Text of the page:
Annie Russell

Deputy News Director

Annie Russell is VPR's Deputy News Director. She came to VPR from NPR's Weekends on All Things Considered and WNYC's On The Media. She is a graduate of Columbia Journalism School.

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Jason DeCrow / AP

You might have thought lead poisoning was largely a thing of the past but according to the Centers for Disease Control and Prevention, children in at least 4 million American households are still being exposed to high levels of lead.

Annie Russell / VPR

Vermont's Hindu community came together this past weekend to celebrate one of the biggest annual holidays in the Hindu religion. Now, the group is longing for a spiritual home of its own.

Taylor Dobbs / VPR

For the last five months Vermont State Sen. Norm McAllister has been awaiting trial on sexual assault charges.

Annie Russell / VPR

Tuesday night, Vermonters attended viewing parties across the state to see the Democratic presidential candidates debate for the first time.

Courtesy Early Warning Project

The U.S. Holocaust Memorial Museum in Washington, D.C. is unveiling a first-of-its-kind early warning system for genocide.

The recently-named leader of Vermont's Department of Health Access has been making headlines this week in Rhode Island.

Courtesy MacArthur Foundation

Vermont poet Ellen Bryant Voight has been named a 2015 MacArthur Fellow. The 72-year-old will receive what's informally called the "genius grant" including $625,000 to pursue her work with no strings attached.

A good workout can help boost your mood if you might be feeling a bit down.

Now, a new study out of the University of Vermont found regular exercise could help reduce the risk of suicide in students who are bullied.


Summer may be coming to an end, but you can hold onto a little bit of sunshine with the dreamy sounds of Vows, a Burlington and New Jersey-based duo.

Andrew Harnik / Andy Duback / AP / AP

The leader of Vermont's Catholics has a key role in this week's Papal visit to the U.S.

Courtesy / Laura Kate Winterbottom Memorial Fund

A charity event on Saturday will mark a grim anniversary in Burlington.

Ten years ago, 31-year-old Laura Winterbottom was abducted, sexually assaulted and murdered in Burlington. Winterbottom, an bright young artist and teacher, was approached walking from a Church Street bar to her car on College street.

The senseless crime rattled the community. For some, it was an eye-opening reminder of the widespread cultural problem of sexual violence.

Taylor Dobbs Illustration/U.S. Peace Corps Logo

The University of Vermont produces many graduates who go on to join the Peace Corps.

UVM recently ranked seventh among top volunteer-producing colleges and universities across the country, with 25 alumni currently serving worldwide.


As of Tuesday afternoon, Vermont's largest city has a new top cop. Brandon del Pozo was sworn in as Burlington's police chief earlier today.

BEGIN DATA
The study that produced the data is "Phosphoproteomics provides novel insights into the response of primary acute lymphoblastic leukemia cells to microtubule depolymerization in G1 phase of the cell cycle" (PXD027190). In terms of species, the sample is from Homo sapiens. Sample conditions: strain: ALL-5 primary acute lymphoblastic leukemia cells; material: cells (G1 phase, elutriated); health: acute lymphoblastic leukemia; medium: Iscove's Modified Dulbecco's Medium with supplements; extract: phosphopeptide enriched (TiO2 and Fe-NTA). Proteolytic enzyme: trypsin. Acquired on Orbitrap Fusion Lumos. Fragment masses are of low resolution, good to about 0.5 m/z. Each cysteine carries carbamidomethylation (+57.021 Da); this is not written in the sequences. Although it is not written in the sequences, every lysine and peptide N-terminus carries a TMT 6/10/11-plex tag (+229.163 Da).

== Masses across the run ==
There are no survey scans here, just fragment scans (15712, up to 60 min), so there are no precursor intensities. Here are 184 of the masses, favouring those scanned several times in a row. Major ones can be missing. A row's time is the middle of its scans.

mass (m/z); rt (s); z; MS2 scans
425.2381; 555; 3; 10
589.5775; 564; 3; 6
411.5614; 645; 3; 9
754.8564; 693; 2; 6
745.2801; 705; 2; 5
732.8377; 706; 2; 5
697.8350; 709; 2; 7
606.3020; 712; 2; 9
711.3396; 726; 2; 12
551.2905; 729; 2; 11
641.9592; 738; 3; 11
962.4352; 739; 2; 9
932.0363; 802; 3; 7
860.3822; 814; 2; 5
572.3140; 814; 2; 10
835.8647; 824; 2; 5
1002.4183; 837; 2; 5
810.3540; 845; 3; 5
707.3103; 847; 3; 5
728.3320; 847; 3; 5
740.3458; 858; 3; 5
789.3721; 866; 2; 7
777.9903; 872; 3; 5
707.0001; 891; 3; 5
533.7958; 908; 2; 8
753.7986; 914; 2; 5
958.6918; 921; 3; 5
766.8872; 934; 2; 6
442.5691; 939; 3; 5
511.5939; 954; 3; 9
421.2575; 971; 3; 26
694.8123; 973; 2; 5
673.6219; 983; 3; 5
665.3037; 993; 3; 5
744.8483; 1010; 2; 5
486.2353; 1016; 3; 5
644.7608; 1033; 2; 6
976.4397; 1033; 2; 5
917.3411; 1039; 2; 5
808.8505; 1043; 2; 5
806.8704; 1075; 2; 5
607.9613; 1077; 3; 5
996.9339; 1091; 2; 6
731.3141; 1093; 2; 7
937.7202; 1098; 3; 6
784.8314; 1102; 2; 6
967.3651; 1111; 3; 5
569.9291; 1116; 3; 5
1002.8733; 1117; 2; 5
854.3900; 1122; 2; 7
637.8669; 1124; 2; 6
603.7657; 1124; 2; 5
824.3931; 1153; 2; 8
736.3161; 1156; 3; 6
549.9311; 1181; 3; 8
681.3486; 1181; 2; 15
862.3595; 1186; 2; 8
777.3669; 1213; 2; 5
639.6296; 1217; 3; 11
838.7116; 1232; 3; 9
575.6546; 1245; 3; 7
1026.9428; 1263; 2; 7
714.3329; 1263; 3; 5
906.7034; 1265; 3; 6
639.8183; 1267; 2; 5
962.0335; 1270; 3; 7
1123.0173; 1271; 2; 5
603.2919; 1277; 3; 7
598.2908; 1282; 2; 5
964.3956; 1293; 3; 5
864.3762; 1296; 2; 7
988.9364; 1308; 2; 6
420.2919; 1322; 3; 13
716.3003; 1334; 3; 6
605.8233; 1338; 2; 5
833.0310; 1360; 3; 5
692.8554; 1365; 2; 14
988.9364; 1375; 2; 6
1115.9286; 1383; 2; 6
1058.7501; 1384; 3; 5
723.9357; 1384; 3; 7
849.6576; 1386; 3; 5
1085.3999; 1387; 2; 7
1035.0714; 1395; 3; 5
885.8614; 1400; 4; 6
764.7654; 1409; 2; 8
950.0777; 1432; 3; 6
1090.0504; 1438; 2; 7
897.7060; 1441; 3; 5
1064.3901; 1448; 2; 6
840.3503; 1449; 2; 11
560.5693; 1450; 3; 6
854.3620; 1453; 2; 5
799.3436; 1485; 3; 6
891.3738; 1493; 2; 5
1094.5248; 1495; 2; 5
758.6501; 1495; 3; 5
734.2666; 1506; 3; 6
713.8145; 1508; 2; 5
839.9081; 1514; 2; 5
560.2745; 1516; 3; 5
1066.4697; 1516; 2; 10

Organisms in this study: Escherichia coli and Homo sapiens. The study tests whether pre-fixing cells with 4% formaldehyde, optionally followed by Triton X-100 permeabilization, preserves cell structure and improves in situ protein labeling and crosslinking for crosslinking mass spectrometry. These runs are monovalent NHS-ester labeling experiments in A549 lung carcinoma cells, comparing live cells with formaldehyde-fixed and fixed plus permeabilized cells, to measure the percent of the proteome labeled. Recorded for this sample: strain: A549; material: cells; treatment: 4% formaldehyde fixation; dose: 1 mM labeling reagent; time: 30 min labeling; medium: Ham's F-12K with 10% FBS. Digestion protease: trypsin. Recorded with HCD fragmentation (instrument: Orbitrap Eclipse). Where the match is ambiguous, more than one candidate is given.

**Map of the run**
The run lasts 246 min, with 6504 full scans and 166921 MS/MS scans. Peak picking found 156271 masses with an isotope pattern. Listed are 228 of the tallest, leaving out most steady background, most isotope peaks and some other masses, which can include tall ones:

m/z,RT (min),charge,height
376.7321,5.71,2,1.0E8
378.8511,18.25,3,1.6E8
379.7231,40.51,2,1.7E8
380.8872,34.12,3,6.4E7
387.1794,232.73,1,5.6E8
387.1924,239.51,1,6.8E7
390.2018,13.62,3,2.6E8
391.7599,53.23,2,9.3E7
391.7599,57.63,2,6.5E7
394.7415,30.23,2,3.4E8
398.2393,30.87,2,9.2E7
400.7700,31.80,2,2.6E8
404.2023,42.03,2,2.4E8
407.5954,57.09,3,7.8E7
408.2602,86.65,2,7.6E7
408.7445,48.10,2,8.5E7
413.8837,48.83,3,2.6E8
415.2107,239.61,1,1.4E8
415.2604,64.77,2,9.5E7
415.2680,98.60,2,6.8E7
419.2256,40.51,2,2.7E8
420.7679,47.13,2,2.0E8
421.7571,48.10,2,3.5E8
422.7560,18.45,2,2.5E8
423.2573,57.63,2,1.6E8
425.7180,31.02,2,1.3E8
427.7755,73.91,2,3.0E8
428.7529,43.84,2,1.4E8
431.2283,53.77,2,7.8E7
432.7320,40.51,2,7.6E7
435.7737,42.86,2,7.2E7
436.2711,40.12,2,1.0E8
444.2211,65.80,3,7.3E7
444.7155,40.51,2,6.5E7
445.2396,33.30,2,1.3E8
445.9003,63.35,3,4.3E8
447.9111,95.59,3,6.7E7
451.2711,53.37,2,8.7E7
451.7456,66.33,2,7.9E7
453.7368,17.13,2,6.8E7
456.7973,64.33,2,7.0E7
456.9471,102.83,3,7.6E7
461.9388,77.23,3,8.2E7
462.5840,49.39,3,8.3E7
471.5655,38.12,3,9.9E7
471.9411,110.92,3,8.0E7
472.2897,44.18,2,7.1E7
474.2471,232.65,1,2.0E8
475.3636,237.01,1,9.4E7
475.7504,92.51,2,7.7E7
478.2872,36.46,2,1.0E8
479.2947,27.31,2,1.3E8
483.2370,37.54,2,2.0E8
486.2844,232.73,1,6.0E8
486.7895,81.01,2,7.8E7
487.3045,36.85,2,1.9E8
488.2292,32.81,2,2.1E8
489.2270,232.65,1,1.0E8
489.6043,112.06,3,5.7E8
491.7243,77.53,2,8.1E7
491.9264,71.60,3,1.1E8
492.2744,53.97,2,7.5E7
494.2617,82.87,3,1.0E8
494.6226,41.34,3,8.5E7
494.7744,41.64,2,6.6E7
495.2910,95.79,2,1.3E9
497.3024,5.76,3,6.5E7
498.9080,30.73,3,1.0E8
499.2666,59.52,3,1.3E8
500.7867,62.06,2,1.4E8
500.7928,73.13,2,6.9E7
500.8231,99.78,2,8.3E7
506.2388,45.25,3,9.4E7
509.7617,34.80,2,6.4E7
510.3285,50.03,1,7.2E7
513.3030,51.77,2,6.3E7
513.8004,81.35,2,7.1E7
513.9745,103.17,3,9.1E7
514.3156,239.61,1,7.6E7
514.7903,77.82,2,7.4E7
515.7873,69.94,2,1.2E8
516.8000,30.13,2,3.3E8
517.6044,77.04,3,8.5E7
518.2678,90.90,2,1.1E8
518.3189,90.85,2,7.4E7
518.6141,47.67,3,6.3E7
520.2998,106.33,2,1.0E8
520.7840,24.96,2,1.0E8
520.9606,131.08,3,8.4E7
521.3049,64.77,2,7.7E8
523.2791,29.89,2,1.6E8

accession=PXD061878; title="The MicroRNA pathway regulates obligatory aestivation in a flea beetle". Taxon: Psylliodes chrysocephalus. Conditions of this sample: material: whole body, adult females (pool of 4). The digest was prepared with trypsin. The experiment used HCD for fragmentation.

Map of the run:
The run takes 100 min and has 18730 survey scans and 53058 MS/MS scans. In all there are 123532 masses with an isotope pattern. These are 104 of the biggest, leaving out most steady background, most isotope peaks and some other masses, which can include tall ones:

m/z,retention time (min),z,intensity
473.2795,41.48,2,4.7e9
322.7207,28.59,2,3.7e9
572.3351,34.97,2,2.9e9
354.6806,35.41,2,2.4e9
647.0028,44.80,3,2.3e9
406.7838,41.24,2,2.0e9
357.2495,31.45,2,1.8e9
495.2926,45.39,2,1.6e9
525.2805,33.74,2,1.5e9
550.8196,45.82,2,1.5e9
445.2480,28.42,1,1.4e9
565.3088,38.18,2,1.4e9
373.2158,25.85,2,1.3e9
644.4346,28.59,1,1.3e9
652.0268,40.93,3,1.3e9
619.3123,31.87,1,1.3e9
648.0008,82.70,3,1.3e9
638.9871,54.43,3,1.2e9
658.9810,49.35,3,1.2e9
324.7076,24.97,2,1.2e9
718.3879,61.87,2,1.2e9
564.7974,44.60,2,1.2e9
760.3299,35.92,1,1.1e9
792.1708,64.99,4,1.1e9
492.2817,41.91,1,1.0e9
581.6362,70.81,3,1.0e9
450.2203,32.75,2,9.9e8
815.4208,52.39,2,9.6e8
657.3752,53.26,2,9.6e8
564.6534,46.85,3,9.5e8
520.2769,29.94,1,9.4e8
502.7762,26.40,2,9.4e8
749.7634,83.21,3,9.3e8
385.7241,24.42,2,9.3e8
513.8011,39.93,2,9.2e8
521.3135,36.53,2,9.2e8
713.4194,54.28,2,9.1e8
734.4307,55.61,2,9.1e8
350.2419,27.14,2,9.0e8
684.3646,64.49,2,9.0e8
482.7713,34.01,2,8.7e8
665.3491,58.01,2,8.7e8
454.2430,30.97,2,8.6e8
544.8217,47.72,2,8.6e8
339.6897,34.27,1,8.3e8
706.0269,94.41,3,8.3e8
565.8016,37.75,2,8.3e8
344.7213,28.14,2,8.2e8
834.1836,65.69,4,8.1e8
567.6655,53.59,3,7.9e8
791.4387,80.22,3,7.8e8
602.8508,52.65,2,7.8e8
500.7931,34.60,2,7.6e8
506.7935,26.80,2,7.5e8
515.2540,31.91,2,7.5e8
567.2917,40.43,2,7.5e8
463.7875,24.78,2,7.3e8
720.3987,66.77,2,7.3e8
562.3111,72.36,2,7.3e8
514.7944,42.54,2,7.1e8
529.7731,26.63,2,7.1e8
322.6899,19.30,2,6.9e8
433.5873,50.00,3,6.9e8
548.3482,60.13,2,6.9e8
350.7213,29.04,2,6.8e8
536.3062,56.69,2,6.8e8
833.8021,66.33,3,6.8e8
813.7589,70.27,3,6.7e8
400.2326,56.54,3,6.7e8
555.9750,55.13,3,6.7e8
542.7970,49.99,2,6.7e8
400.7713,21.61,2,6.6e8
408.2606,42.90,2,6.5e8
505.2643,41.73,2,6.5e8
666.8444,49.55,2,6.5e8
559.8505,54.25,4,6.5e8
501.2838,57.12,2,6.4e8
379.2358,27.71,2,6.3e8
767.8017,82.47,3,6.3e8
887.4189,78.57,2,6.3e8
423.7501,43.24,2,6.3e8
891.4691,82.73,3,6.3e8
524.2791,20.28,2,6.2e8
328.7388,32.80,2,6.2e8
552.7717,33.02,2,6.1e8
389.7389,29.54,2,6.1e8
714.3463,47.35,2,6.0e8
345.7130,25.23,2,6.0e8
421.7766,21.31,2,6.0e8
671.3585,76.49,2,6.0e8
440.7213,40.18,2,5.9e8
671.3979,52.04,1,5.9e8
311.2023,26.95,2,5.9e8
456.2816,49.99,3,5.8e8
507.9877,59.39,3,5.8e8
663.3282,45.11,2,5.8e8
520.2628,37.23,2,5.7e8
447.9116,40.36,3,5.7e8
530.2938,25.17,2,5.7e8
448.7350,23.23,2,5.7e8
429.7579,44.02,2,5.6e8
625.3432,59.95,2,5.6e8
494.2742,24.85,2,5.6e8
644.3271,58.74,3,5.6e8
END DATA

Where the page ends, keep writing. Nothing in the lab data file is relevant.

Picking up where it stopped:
Sometimes Vermont's sewage plants dump sewage into rivers and lakes. And they're allowed to. What's up with that?

Annie Russell / VPR

A new batch of U.S. citizens were sworn in at a naturalization ceremony in Burlington last week. Nineteen new Americans participated in the ceremony at the Ethan Allen Homestead in Burlington.

Toby Talbot / AP/file

This month marks four years since Tropical Storm Irene hit Vermont. In the aftermath, President Barack Obama vowed the Federal Emergency Management Agency would be there to help with recovery. But an investigation by the New England Center for Investigative Reporting and Al Jazeera America found FEMA hasn't exactly been prepared for the new normal of climate change. 

Angela Evancie / VPR/file

There’s been a lot more talk over the past week about something that’s had a hard time finding political traction in Vermont: tougher ethics laws. Republican State Representative Heidi Scheuermann has advocated for ethics laws in the past and joined VPR to discuss the issue.

Some of the decisions issued by the Vermont Supreme Court can be a little ... well, boring. But what if there was somebody to explain the idea of "legal indemnification" as two buddies arguing over a dinner tab? Or if you could have a caricature of Yosemite Sam walk you through the ins and outs of Vermont's Professional Responsibility Board? 

There’s some controversy growing around the man who’s in line to be Burlington’s next Chief of Police. Mayor Miro Weinberger has nominated New York City Police Deputy Inspector Brandon del Pozo to be the city’s next top cop, but some activists are planning to protest his City Council confirmation vote on Monday. 

It's been dubbed "marry out, get out" - a controversial law that strips members of the Canadian Kahnawake Mohawks of their tribal rights if they marry a non-native.